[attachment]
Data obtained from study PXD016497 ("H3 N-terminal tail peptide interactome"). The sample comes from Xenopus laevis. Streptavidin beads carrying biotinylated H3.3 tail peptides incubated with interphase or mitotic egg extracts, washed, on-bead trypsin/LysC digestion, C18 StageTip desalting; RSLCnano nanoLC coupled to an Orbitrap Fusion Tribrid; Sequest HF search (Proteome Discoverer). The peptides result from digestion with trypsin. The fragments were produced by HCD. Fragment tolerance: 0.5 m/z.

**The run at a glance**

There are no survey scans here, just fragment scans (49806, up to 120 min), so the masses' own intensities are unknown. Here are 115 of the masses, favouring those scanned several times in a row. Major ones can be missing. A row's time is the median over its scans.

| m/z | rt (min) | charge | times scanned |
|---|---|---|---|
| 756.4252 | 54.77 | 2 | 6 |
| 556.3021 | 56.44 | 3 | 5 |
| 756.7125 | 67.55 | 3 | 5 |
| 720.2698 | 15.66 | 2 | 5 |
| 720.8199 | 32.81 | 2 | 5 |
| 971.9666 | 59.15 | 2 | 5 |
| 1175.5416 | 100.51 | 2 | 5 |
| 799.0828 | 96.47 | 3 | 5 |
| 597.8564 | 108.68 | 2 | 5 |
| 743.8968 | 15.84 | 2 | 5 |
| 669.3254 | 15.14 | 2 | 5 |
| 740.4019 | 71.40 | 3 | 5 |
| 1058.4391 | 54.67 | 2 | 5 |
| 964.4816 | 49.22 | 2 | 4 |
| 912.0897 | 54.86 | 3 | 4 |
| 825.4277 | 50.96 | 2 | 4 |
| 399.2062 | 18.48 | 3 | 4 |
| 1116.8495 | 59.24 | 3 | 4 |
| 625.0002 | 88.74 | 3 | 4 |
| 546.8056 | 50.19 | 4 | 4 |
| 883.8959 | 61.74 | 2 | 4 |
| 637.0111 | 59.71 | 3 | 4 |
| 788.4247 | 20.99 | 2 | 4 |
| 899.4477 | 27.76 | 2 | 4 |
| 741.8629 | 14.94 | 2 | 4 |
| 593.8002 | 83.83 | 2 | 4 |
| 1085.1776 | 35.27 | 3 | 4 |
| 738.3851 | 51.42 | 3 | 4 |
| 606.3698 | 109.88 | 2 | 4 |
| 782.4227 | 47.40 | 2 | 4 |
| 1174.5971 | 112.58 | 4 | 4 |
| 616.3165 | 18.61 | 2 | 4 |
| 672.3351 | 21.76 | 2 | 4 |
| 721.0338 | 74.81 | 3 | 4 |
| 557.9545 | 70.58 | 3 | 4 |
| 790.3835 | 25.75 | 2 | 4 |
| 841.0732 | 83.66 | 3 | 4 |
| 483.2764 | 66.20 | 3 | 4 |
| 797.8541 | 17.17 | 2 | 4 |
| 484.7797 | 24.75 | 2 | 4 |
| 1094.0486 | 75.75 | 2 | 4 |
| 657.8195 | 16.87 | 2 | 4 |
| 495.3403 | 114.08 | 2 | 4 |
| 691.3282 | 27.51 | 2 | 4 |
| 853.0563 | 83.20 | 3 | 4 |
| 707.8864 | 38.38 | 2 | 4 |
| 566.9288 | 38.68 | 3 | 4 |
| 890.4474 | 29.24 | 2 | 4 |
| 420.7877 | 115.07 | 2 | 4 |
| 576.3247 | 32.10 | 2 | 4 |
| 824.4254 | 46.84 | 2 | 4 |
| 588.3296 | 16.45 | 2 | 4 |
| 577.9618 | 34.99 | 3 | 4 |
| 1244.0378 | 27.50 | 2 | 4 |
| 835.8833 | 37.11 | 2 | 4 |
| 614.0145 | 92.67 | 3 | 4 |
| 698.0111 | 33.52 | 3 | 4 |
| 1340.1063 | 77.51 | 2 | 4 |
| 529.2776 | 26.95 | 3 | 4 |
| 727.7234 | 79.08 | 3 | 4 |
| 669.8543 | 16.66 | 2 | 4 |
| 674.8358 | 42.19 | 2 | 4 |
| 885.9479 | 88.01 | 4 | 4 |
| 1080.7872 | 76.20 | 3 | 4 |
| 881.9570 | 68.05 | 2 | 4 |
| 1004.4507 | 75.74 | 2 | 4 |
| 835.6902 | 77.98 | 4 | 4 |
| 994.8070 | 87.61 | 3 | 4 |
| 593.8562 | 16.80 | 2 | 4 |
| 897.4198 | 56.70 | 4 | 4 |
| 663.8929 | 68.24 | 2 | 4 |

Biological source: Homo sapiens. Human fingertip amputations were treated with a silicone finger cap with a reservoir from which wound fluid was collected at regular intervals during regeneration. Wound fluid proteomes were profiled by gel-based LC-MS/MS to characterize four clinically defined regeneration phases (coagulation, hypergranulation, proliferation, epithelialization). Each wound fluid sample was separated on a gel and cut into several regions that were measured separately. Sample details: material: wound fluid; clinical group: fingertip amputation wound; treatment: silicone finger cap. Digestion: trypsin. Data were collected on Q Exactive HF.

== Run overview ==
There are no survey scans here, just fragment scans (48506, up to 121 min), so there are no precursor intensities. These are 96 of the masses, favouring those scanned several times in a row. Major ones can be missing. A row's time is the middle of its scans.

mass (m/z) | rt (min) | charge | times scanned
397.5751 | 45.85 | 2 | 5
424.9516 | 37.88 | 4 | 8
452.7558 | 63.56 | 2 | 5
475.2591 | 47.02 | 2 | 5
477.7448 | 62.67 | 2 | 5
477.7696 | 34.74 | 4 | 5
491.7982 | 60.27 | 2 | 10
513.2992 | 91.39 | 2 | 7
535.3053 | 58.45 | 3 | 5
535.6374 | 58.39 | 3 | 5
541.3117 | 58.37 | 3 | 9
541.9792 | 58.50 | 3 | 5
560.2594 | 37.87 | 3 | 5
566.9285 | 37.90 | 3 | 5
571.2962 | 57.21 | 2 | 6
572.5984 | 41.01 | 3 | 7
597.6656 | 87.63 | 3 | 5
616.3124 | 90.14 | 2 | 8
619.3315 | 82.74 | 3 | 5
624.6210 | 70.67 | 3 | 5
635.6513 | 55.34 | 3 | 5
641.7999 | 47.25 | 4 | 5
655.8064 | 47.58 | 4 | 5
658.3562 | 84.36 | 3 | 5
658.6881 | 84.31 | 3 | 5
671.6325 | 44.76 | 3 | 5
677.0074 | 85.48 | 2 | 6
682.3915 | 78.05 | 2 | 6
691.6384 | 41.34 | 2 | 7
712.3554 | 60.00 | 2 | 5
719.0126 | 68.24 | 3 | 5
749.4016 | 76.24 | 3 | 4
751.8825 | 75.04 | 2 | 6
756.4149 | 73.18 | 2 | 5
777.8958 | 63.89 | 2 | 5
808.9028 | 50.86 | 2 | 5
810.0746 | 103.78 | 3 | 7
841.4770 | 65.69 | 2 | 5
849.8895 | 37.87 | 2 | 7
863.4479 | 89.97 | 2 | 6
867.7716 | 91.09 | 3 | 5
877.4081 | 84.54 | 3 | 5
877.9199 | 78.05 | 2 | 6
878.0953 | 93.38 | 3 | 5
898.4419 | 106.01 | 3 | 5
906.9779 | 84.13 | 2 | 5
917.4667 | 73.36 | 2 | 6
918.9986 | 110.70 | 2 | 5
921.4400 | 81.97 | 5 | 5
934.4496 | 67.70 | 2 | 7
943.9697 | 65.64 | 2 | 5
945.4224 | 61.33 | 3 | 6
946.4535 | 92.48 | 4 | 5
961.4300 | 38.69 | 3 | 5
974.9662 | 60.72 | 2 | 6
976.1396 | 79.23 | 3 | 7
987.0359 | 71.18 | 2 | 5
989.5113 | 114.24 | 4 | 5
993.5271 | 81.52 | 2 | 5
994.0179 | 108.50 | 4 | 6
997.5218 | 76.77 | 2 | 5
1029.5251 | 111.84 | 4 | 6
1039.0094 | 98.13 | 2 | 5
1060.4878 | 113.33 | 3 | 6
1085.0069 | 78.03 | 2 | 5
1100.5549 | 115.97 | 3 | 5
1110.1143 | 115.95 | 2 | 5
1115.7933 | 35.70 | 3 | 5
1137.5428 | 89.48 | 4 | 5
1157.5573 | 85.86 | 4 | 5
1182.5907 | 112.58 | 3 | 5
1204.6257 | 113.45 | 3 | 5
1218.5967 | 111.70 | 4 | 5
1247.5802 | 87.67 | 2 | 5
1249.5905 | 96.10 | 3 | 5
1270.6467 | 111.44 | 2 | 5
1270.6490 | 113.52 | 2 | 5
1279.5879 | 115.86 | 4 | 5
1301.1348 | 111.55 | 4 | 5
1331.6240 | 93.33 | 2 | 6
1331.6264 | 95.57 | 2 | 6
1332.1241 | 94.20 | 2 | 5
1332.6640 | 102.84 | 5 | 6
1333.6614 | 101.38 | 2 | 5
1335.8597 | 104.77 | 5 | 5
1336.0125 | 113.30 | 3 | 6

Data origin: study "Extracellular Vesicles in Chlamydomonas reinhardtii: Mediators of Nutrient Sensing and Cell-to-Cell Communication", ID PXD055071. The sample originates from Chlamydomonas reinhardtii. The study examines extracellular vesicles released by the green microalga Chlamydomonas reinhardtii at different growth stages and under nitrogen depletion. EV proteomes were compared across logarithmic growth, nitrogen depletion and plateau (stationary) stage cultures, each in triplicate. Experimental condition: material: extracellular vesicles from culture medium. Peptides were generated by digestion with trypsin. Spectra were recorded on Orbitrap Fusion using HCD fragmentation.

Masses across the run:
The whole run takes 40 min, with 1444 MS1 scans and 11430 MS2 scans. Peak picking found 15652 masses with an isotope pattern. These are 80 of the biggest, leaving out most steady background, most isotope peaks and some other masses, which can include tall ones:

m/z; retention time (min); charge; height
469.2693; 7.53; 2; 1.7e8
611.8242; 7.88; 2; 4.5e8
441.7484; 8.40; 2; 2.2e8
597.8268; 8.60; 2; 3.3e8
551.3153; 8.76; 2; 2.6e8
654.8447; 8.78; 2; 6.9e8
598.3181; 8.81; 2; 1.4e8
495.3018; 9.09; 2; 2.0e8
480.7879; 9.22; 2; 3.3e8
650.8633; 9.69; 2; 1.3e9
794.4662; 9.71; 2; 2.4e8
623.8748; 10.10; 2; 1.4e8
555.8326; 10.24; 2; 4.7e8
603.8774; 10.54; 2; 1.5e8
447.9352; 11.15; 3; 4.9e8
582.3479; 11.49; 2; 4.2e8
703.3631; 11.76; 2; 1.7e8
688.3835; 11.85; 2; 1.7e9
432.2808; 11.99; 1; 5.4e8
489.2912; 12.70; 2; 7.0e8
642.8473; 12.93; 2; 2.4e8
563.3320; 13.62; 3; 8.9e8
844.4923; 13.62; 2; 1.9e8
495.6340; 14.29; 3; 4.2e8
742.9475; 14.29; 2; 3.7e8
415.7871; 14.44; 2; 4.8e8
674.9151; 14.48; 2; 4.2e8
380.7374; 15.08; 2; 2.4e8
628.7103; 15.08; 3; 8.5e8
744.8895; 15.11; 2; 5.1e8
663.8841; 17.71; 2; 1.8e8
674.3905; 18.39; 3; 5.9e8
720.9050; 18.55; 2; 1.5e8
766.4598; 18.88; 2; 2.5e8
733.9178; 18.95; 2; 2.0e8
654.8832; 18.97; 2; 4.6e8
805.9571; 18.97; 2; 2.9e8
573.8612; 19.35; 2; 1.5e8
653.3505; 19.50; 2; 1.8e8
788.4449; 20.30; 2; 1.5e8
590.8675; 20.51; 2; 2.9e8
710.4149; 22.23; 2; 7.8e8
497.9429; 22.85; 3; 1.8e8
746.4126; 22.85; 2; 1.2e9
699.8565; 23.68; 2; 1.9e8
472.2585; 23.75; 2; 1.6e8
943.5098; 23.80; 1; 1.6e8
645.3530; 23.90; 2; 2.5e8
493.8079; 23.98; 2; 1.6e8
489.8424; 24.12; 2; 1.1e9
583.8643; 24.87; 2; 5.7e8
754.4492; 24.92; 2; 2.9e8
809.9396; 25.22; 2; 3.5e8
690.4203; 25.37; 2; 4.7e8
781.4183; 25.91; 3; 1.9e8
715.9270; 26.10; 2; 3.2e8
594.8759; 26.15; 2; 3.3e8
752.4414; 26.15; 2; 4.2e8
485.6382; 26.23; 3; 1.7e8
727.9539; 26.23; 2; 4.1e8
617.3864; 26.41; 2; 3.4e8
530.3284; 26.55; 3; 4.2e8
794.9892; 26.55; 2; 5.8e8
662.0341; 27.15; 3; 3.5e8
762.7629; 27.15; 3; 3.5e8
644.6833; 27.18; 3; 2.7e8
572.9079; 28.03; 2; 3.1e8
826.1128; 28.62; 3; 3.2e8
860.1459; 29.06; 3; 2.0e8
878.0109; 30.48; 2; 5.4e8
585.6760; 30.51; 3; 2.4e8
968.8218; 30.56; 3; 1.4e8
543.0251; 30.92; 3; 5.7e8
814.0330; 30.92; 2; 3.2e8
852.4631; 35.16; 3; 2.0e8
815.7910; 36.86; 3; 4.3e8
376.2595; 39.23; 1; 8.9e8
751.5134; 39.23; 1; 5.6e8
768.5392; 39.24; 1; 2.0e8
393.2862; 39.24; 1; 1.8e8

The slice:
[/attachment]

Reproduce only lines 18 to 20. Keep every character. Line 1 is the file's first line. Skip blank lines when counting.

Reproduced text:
| 1058.4391 | 54.67 | 2 | 5 |
| 964.4816 | 49.22 | 2 | 4 |
| 912.0897 | 54.86 | 3 | 4 |